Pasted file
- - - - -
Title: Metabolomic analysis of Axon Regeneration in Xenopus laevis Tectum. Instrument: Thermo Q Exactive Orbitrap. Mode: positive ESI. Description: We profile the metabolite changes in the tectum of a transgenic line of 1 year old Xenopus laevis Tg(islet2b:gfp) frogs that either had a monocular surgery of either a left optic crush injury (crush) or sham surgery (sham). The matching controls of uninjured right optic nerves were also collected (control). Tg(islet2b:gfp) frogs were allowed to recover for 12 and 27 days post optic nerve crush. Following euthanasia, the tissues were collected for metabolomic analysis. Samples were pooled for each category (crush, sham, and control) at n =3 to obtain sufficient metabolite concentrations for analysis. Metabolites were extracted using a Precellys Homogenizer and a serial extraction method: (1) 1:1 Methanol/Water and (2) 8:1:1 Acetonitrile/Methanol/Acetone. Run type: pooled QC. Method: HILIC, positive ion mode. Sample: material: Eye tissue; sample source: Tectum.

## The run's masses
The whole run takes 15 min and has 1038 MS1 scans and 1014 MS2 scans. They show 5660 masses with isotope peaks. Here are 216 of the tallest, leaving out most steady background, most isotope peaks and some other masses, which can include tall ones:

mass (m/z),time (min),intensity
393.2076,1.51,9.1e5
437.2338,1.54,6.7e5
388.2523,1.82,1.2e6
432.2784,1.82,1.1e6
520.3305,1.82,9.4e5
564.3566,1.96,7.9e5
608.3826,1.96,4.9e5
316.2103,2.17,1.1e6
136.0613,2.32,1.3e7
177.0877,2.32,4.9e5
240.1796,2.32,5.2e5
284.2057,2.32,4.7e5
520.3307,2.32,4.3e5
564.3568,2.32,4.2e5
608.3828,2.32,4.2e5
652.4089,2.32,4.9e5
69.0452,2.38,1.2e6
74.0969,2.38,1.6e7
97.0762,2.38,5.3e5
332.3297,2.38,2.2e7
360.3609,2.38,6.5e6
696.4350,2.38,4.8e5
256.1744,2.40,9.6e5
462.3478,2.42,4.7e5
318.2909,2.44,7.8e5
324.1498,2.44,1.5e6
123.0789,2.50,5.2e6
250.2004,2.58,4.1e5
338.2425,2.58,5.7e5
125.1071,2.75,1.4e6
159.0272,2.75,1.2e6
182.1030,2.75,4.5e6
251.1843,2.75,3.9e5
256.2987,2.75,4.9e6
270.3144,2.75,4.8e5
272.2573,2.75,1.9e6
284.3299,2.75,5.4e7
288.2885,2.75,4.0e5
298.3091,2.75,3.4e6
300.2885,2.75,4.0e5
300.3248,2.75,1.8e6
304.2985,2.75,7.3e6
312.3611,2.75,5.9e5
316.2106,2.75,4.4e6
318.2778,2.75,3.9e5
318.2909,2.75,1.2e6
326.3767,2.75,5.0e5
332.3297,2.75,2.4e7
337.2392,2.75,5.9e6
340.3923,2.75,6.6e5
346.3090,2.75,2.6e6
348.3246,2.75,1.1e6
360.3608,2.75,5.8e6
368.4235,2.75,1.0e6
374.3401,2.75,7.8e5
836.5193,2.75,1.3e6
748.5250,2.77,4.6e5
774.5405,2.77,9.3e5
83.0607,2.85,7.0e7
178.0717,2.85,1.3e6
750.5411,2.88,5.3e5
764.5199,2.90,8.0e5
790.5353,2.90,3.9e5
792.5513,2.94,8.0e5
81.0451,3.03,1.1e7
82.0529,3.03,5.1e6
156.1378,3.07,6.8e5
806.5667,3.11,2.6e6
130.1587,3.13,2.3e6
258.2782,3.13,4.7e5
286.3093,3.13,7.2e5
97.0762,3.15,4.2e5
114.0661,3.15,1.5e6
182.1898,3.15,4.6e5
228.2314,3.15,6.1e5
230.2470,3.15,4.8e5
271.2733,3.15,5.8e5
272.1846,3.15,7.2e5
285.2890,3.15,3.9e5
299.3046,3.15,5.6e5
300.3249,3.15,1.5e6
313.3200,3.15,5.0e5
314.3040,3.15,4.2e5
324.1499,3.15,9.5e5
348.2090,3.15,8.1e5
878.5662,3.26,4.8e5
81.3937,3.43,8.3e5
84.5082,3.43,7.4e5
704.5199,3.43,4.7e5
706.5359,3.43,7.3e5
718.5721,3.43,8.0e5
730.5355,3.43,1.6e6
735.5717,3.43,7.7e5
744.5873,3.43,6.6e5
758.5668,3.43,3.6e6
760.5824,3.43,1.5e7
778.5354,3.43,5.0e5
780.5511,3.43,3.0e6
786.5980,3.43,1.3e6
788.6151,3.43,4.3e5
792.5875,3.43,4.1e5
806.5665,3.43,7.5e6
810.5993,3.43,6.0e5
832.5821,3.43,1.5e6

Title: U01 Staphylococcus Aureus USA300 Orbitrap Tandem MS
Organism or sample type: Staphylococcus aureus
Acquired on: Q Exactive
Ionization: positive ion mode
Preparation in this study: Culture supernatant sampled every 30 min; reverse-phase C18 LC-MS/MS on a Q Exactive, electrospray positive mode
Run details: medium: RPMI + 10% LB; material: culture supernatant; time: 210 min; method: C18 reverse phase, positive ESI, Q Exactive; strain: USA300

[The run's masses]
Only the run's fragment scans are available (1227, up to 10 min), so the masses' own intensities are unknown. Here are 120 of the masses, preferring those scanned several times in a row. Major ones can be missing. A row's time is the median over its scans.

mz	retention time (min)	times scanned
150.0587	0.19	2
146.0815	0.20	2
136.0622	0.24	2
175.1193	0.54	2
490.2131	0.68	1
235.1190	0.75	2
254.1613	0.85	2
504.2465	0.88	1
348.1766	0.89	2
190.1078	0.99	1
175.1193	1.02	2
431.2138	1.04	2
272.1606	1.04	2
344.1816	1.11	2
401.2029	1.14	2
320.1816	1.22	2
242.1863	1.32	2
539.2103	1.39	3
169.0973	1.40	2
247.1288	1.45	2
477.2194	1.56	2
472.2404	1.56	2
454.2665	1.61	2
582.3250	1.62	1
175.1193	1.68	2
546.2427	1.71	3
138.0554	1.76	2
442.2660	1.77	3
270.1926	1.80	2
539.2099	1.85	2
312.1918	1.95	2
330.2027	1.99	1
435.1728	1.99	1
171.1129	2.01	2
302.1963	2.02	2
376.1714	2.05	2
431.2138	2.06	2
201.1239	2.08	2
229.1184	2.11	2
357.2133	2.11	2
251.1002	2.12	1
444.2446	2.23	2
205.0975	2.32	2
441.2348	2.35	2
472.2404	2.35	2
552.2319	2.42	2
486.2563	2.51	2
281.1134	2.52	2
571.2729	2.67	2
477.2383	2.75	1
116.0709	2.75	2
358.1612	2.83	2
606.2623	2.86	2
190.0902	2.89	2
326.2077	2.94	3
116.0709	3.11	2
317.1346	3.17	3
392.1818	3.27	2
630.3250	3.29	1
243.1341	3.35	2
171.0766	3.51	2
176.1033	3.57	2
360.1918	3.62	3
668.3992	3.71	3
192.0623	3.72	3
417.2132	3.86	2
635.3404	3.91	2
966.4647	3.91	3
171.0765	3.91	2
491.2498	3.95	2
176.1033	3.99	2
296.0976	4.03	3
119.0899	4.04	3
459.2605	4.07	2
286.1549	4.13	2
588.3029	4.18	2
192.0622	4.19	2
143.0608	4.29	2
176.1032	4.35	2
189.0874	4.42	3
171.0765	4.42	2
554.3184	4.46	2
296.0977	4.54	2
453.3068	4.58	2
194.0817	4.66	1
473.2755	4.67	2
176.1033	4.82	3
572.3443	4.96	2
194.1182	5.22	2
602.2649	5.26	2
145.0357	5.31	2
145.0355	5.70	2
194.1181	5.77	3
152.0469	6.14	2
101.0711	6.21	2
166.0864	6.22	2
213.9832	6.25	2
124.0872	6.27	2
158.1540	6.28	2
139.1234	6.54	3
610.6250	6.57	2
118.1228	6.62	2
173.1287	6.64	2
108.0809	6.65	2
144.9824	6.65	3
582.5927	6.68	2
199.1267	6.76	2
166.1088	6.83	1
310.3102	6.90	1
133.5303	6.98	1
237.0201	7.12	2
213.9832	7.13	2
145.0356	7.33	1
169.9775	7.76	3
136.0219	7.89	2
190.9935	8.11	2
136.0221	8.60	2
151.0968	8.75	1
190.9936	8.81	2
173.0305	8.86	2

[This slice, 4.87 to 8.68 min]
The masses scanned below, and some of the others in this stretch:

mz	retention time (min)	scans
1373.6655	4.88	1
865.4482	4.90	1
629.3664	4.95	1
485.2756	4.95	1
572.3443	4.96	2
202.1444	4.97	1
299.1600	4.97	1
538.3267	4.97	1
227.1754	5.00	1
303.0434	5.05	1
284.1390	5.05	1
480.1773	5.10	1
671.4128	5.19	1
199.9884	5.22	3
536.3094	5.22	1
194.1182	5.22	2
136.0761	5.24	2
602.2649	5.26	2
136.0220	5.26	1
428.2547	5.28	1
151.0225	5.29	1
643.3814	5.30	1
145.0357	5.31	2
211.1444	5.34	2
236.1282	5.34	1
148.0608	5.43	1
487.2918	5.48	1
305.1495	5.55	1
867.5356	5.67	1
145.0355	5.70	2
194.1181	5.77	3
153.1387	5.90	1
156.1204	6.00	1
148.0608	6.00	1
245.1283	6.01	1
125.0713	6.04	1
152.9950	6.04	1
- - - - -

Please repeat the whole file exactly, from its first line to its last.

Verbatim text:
Title: Metabolomic analysis of Axon Regeneration in Xenopus laevis Tectum. Instrument: Thermo Q Exactive Orbitrap. Mode: positive ESI. Description: We profile the metabolite changes in the tectum of a transgenic line of 1 year old Xenopus laevis Tg(islet2b:gfp) frogs that either had a monocular surgery of either a left optic crush injury (crush) or sham surgery (sham). The matching controls of uninjured right optic nerves were also collected (control). Tg(islet2b:gfp) frogs were allowed to recover for 12 and 27 days post optic nerve crush. Following euthanasia, the tissues were collected for metabolomic analysis. Samples were pooled for each category (crush, sham, and control) at n =3 to obtain sufficient metabolite concentrations for analysis. Metabolites were extracted using a Precellys Homogenizer and a serial extraction method: (1) 1:1 Methanol/Water and (2) 8:1:1 Acetonitrile/Methanol/Acetone. Run type: pooled QC. Method: HILIC, positive ion mode. Sample: material: Eye tissue; sample source: Tectum.

## The run's masses
The whole run takes 15 min and has 1038 MS1 scans and 1014 MS2 scans. They show 5660 masses with isotope peaks. Here are 216 of the tallest, leaving out most steady background, most isotope peaks and some other masses, which can include tall ones:

mass (m/z),time (min),intensity
393.2076,1.51,9.1e5
437.2338,1.54,6.7e5
388.2523,1.82,1.2e6
432.2784,1.82,1.1e6
520.3305,1.82,9.4e5
564.3566,1.96,7.9e5
608.3826,1.96,4.9e5
316.2103,2.17,1.1e6
136.0613,2.32,1.3e7
177.0877,2.32,4.9e5
240.1796,2.32,5.2e5
284.2057,2.32,4.7e5
520.3307,2.32,4.3e5
564.3568,2.32,4.2e5
608.3828,2.32,4.2e5
652.4089,2.32,4.9e5
69.0452,2.38,1.2e6
74.0969,2.38,1.6e7
97.0762,2.38,5.3e5
332.3297,2.38,2.2e7
360.3609,2.38,6.5e6
696.4350,2.38,4.8e5
256.1744,2.40,9.6e5
462.3478,2.42,4.7e5
318.2909,2.44,7.8e5
324.1498,2.44,1.5e6
123.0789,2.50,5.2e6
250.2004,2.58,4.1e5
338.2425,2.58,5.7e5
125.1071,2.75,1.4e6
159.0272,2.75,1.2e6
182.1030,2.75,4.5e6
251.1843,2.75,3.9e5
256.2987,2.75,4.9e6
270.3144,2.75,4.8e5
272.2573,2.75,1.9e6
284.3299,2.75,5.4e7
288.2885,2.75,4.0e5
298.3091,2.75,3.4e6
300.2885,2.75,4.0e5
300.3248,2.75,1.8e6
304.2985,2.75,7.3e6
312.3611,2.75,5.9e5
316.2106,2.75,4.4e6
318.2778,2.75,3.9e5
318.2909,2.75,1.2e6
326.3767,2.75,5.0e5
332.3297,2.75,2.4e7
337.2392,2.75,5.9e6
340.3923,2.75,6.6e5
346.3090,2.75,2.6e6
348.3246,2.75,1.1e6
360.3608,2.75,5.8e6
368.4235,2.75,1.0e6
374.3401,2.75,7.8e5
836.5193,2.75,1.3e6
748.5250,2.77,4.6e5
774.5405,2.77,9.3e5
83.0607,2.85,7.0e7
178.0717,2.85,1.3e6
750.5411,2.88,5.3e5
764.5199,2.90,8.0e5
790.5353,2.90,3.9e5
792.5513,2.94,8.0e5
81.0451,3.03,1.1e7
82.0529,3.03,5.1e6
156.1378,3.07,6.8e5
806.5667,3.11,2.6e6
130.1587,3.13,2.3e6
258.2782,3.13,4.7e5
286.3093,3.13,7.2e5
97.0762,3.15,4.2e5
114.0661,3.15,1.5e6
182.1898,3.15,4.6e5
228.2314,3.15,6.1e5
230.2470,3.15,4.8e5
271.2733,3.15,5.8e5
272.1846,3.15,7.2e5
285.2890,3.15,3.9e5
299.3046,3.15,5.6e5
300.3249,3.15,1.5e6
313.3200,3.15,5.0e5
314.3040,3.15,4.2e5
324.1499,3.15,9.5e5
348.2090,3.15,8.1e5
878.5662,3.26,4.8e5
81.3937,3.43,8.3e5
84.5082,3.43,7.4e5
704.5199,3.43,4.7e5
706.5359,3.43,7.3e5
718.5721,3.43,8.0e5
730.5355,3.43,1.6e6
735.5717,3.43,7.7e5
744.5873,3.43,6.6e5
758.5668,3.43,3.6e6
760.5824,3.43,1.5e7
778.5354,3.43,5.0e5
780.5511,3.43,3.0e6
786.5980,3.43,1.3e6
788.6151,3.43,4.3e5
792.5875,3.43,4.1e5
806.5665,3.43,7.5e6
810.5993,3.43,6.0e5
832.5821,3.43,1.5e6

Title: U01 Staphylococcus Aureus USA300 Orbitrap Tandem MS
Organism or sample type: Staphylococcus aureus
Acquired on: Q Exactive
Ionization: positive ion mode
Preparation in this study: Culture supernatant sampled every 30 min; reverse-phase C18 LC-MS/MS on a Q Exactive, electrospray positive mode
Run details: medium: RPMI + 10% LB; material: culture supernatant; time: 210 min; method: C18 reverse phase, positive ESI, Q Exactive; strain: USA300

[The run's masses]
Only the run's fragment scans are available (1227, up to 10 min), so the masses' own intensities are unknown. Here are 120 of the masses, preferring those scanned several times in a row. Major ones can be missing. A row's time is the median over its scans.

mz	retention time (min)	times scanned
150.0587	0.19	2
146.0815	0.20	2
136.0622	0.24	2
175.1193	0.54	2
490.2131	0.68	1
235.1190	0.75	2
254.1613	0.85	2
504.2465	0.88	1
348.1766	0.89	2
190.1078	0.99	1
175.1193	1.02	2
431.2138	1.04	2
272.1606	1.04	2
344.1816	1.11	2
401.2029	1.14	2
320.1816	1.22	2
242.1863	1.32	2
539.2103	1.39	3
169.0973	1.40	2
247.1288	1.45	2
477.2194	1.56	2
472.2404	1.56	2
454.2665	1.61	2
582.3250	1.62	1
175.1193	1.68	2
546.2427	1.71	3
138.0554	1.76	2
442.2660	1.77	3
270.1926	1.80	2
539.2099	1.85	2
312.1918	1.95	2
330.2027	1.99	1
435.1728	1.99	1
171.1129	2.01	2
302.1963	2.02	2
376.1714	2.05	2
431.2138	2.06	2
201.1239	2.08	2
229.1184	2.11	2
357.2133	2.11	2
251.1002	2.12	1
444.2446	2.23	2
205.0975	2.32	2
441.2348	2.35	2
472.2404	2.35	2
552.2319	2.42	2
486.2563	2.51	2
281.1134	2.52	2
571.2729	2.67	2
477.2383	2.75	1
116.0709	2.75	2
358.1612	2.83	2
606.2623	2.86	2
190.0902	2.89	2
326.2077	2.94	3
116.0709	3.11	2
317.1346	3.17	3
392.1818	3.27	2
630.3250	3.29	1
243.1341	3.35	2
171.0766	3.51	2
176.1033	3.57	2
360.1918	3.62	3
668.3992	3.71	3
192.0623	3.72	3
417.2132	3.86	2
635.3404	3.91	2
966.4647	3.91	3
171.0765	3.91	2
491.2498	3.95	2
176.1033	3.99	2
296.0976	4.03	3
119.0899	4.04	3
459.2605	4.07	2
286.1549	4.13	2
588.3029	4.18	2
192.0622	4.19	2
143.0608	4.29	2
176.1032	4.35	2
189.0874	4.42	3
171.0765	4.42	2
554.3184	4.46	2
296.0977	4.54	2
453.3068	4.58	2
194.0817	4.66	1
473.2755	4.67	2
176.1033	4.82	3
572.3443	4.96	2
194.1182	5.22	2
602.2649	5.26	2
145.0357	5.31	2
145.0355	5.70	2
194.1181	5.77	3
152.0469	6.14	2
101.0711	6.21	2
166.0864	6.22	2
213.9832	6.25	2
124.0872	6.27	2
158.1540	6.28	2
139.1234	6.54	3
610.6250	6.57	2
118.1228	6.62	2
173.1287	6.64	2
108.0809	6.65	2
144.9824	6.65	3
582.5927	6.68	2
199.1267	6.76	2
166.1088	6.83	1
310.3102	6.90	1
133.5303	6.98	1
237.0201	7.12	2
213.9832	7.13	2
145.0356	7.33	1
169.9775	7.76	3
136.0219	7.89	2
190.9935	8.11	2
136.0221	8.60	2
151.0968	8.75	1
190.9936	8.81	2
173.0305	8.86	2

[This slice, 4.87 to 8.68 min]
The masses scanned below, and some of the others in this stretch:

mz	retention time (min)	scans
1373.6655	4.88	1
865.4482	4.90	1
629.3664	4.95	1
485.2756	4.95	1
572.3443	4.96	2
202.1444	4.97	1
299.1600	4.97	1
538.3267	4.97	1
227.1754	5.00	1
303.0434	5.05	1
284.1390	5.05	1
480.1773	5.10	1
671.4128	5.19	1
199.9884	5.22	3
536.3094	5.22	1
194.1182	5.22	2
136.0761	5.24	2
602.2649	5.26	2
136.0220	5.26	1
428.2547	5.28	1
151.0225	5.29	1
643.3814	5.30	1
145.0357	5.31	2
211.1444	5.34	2
236.1282	5.34	1
148.0608	5.43	1
487.2918	5.48	1
305.1495	5.55	1
867.5356	5.67	1
145.0355	5.70	2
194.1181	5.77	3
153.1387	5.90	1
156.1204	6.00	1
148.0608	6.00	1
245.1283	6.01	1
125.0713	6.04	1
152.9950	6.04	1